HB 17-1286 would leverage the large pool of state employees (and large line of business for insurance carriers) in a way that would spur insurance companies to offer more choice on our marketplace and within our Medicaid program. It would require insurance companies to offer plans on the exchange in our state’s highest cost areas if they want to bid on providing the state health insurance plans. These companies would also have to participate in certain aspects of the Medicaid program.

The Bell opposes SB 17-003, a bill that would repeal Connect for Health Colorado and requires. Coloradans to buy insurance on the federal exchange instead. Our exchange is a Colorado-designed, financially self-sustaining resource for consumers. It has bipartisan oversight and is offering consumers more choices than in states that use the federal marketplace. As the federal government continues to talk of increasing state autonomy, it only makes sense to keep our exchange.

Federal Action

Unfortunately, federal action and rhetoric about exchange death spirals is undercutting market certainty. In mid April, the U.S. Department of Health and Human Services regulated changes in the form of the “market stabilization rule.” The Bell, along with 4,000 other stakeholders, provided comments on problems with the proposal in March.

Consumer groups were rightfully concerned. The rule creates barriers for consumers who purchase plans on the exchanges. It shortens the open enrollment period by several weeks, makes it harder to enroll in “special enrollment periods,” allows insurers to pay a lower percentage of insurance costs and penalizes people who fall behind on paying their premiums. The Colorado Center for Law and Policy points to several ways it will “dampen” insurance enrollment, especially for younger, healthier consumers, whose participation is crucial to keeping the exchanges workable.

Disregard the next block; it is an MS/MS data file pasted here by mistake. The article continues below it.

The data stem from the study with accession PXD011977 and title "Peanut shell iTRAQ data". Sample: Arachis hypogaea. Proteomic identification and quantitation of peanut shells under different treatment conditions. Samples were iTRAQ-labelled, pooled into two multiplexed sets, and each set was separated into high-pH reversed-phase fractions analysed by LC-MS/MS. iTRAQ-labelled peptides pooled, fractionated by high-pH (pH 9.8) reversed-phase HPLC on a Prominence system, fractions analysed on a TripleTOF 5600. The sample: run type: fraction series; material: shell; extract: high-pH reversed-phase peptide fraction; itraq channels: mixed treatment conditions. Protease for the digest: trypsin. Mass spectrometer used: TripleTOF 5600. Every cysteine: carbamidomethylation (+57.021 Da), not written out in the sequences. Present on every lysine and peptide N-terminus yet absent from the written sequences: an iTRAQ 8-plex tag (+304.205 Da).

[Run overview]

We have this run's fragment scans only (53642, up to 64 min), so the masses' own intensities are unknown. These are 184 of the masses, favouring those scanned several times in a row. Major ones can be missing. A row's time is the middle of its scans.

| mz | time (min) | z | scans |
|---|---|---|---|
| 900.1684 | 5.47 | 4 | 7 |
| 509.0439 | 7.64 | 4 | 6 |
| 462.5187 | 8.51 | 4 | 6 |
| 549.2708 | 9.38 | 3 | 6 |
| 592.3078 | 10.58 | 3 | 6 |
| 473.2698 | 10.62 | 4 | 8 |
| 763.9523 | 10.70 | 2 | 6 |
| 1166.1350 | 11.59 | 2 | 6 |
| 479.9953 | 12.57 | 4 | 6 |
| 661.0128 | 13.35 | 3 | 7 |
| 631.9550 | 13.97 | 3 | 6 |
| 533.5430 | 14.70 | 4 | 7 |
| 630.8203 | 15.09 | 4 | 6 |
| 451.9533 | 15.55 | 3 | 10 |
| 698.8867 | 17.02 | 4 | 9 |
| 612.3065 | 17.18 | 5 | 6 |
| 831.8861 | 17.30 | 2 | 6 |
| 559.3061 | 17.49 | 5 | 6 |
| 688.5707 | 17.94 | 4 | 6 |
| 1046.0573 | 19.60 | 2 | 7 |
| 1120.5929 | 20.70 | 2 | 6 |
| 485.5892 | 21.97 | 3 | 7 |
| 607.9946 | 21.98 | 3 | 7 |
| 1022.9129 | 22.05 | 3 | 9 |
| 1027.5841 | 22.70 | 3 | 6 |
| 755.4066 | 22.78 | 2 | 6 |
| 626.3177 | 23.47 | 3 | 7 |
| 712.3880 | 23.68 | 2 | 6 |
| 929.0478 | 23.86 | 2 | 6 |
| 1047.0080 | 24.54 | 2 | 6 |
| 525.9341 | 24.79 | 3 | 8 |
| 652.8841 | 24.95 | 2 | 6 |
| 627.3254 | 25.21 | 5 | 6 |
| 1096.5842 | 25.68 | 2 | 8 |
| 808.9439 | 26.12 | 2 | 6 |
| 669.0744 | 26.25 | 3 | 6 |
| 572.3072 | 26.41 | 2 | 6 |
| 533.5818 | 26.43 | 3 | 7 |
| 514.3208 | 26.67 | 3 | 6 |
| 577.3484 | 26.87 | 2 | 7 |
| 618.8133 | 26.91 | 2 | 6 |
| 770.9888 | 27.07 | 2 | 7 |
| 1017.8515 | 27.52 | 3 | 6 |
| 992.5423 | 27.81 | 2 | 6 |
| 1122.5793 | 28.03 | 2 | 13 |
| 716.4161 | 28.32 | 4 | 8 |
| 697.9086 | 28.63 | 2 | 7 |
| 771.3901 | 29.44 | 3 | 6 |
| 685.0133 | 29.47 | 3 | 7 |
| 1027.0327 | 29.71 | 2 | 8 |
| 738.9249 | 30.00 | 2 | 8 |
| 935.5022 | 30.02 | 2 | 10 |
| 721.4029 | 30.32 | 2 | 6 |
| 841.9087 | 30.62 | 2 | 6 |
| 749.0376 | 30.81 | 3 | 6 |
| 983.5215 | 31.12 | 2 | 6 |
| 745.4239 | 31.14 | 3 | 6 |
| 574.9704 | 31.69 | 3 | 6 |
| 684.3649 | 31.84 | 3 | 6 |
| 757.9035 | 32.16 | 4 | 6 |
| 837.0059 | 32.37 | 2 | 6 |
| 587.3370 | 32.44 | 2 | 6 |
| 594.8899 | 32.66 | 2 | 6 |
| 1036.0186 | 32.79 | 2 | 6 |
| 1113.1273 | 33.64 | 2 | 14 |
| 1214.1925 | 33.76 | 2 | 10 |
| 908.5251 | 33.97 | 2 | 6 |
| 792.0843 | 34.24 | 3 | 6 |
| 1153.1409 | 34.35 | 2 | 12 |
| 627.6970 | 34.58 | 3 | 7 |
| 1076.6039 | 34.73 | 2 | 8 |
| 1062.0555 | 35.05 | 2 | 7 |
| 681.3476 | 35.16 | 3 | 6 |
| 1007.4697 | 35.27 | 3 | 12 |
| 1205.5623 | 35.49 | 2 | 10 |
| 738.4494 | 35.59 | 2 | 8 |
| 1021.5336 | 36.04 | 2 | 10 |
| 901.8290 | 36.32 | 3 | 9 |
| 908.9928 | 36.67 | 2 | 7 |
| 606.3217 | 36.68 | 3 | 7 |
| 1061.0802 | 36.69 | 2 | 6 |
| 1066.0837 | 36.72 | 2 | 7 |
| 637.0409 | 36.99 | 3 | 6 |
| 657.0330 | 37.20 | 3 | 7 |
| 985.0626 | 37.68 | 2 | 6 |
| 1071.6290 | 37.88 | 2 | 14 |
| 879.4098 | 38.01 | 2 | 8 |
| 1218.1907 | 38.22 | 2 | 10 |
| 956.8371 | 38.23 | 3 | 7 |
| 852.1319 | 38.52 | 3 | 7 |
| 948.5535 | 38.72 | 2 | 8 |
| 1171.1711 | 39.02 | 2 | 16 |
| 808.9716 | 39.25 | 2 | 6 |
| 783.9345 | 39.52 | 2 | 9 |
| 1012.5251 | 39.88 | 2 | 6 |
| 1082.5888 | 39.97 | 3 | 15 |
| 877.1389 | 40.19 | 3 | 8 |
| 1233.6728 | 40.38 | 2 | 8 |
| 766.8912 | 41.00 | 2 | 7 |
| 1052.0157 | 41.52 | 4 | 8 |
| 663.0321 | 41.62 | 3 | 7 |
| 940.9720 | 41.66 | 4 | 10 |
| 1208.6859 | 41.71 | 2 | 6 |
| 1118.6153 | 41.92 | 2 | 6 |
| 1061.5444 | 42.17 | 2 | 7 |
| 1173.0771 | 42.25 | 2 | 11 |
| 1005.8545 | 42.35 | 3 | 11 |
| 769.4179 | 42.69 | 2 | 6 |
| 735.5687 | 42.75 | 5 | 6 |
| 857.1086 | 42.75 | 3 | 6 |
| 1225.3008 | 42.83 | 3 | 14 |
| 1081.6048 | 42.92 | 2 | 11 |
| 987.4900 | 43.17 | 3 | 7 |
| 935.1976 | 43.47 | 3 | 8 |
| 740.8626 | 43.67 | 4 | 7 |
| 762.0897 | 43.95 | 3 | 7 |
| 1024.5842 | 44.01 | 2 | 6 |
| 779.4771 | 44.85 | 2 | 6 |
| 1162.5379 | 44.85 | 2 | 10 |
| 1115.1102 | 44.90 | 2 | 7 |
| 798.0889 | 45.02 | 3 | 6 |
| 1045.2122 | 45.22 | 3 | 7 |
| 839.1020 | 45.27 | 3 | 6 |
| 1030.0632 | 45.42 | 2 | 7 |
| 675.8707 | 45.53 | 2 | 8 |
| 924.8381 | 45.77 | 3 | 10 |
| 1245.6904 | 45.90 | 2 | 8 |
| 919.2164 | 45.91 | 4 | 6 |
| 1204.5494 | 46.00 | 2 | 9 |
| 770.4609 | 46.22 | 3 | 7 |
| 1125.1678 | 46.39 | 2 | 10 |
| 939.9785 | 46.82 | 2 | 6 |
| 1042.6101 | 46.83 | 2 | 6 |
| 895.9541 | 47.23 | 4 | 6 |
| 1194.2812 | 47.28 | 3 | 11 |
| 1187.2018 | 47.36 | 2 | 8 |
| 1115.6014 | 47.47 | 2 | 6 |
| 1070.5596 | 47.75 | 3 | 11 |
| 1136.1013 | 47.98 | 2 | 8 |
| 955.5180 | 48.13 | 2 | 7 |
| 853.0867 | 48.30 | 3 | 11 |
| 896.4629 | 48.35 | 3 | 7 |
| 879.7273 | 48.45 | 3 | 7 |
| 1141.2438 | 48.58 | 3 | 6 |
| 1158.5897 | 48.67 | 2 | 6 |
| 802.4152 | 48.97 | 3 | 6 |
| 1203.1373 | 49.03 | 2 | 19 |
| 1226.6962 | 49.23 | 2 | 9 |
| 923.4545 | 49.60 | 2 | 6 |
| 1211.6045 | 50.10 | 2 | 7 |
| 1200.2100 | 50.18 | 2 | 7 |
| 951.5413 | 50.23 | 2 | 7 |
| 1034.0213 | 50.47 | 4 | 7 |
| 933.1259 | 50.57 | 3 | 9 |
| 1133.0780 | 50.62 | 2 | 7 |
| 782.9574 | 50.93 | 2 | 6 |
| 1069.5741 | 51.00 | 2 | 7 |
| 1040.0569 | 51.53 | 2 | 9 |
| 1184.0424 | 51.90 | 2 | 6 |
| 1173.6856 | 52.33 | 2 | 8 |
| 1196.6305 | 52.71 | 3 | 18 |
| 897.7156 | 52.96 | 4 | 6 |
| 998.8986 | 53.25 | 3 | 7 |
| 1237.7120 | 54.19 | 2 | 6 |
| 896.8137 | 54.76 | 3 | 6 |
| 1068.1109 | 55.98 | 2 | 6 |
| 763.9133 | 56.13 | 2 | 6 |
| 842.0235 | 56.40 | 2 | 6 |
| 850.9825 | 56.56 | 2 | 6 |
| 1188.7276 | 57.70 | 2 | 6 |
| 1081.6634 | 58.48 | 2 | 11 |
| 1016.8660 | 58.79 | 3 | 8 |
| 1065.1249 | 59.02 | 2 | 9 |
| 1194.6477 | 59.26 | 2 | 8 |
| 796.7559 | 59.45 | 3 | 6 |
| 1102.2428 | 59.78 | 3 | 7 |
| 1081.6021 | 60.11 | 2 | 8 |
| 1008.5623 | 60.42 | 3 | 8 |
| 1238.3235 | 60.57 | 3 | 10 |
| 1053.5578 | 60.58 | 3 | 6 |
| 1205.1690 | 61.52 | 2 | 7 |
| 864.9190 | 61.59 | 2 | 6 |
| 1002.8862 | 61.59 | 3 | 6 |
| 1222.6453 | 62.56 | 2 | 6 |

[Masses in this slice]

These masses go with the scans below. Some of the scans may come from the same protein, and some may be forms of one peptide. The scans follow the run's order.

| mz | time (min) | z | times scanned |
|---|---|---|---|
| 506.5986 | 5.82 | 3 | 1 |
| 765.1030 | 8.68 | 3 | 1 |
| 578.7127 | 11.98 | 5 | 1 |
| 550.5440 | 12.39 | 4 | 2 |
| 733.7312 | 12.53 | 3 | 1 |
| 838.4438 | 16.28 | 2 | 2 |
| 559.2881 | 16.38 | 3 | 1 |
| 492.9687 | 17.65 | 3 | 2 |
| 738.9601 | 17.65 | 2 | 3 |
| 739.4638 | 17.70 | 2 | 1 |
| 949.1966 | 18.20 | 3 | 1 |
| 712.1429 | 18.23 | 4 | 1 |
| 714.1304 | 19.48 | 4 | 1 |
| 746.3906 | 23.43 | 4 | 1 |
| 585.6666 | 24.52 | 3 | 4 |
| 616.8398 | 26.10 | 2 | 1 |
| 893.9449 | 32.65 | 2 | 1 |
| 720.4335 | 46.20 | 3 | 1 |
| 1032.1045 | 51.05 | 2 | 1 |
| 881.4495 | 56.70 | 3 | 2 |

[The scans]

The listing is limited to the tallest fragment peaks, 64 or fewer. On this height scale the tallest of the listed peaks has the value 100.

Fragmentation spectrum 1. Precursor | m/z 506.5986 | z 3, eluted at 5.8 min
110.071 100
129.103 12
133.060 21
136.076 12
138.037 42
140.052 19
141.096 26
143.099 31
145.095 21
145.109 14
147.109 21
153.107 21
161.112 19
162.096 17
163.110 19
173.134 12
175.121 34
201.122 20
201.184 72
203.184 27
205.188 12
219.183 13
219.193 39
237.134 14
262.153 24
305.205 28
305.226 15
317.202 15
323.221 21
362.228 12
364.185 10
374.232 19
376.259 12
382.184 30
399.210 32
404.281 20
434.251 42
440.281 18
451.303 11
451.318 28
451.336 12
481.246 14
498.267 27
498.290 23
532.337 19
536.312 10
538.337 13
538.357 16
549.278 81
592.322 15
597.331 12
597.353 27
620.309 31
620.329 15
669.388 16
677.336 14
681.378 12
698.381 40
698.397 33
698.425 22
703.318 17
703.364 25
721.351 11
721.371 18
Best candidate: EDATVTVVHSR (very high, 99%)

Insurers aren’t happy either, saying it will reduce enrollment and thus revenue, and could create a higher uncompensated care burden on hospitals. Notably, it does not address the individual mandate, which is a key mechanism for ensuring stability, nor does it directly mention that important financial help that people on the exchanges can receive.

More importantly than the rule, a pending lawsuit, filed by the U.S. House of Representatives against the Obama administration, could wreak havoc on insurance market stability. At risk are cost-sharing reductions (CSRs) that help lower-income consumers pay for out-of-pocket insurance costs. The CSRs reimburse insurance companies, which are required to offer the assistance. Insurance companies receive on average $1,136 per person — a total cost of about $7 billion to the federal government.

Related: Colorado Stays Focused on Rising Costs

The Trump administration has kept people guessing as to whether or not it will continue the prior administration’s fight to keep this critical assistance. A recent Kaiser Family Foundation webinar pointed to the perils of dropping the federally-funded CSR payments. Insurers will still be on the hook per the ACA for reducing costs for low-income consumers, so they will take the financial hit — at first. KFF analysts predict the insurers could raise premiums to off-set the costs of helping with out-of-pocket costs, maybe as much as 15 percent in Colorado. When premiums go up, so too do the premium subsidies, which means the federal government will spend more on these tax credits. KFF also projects eliminating federal CSR payments will cause more insurers to leave the marketplaces.

Colorado’s Insurance Commissioner Marguerite Salazar warned our Congressional delegation of the dangers caused by so much federal uncertainty, and asked that our delegation avoid actions that will destabilize the market in 2018. According to Commissioner Salazar, undermining our individual market will “lead to an increase in uninsured Coloradans, impacting all of us through higher medical charges and higher premiums in both group and individual plans.”

Stay tuned for more marketplace updates in May — a key deadline related to the CSR lawsuit hits mid-month, insurers will be preparing to file their initial plan offerings, and our General Assembly adjourns on May 10.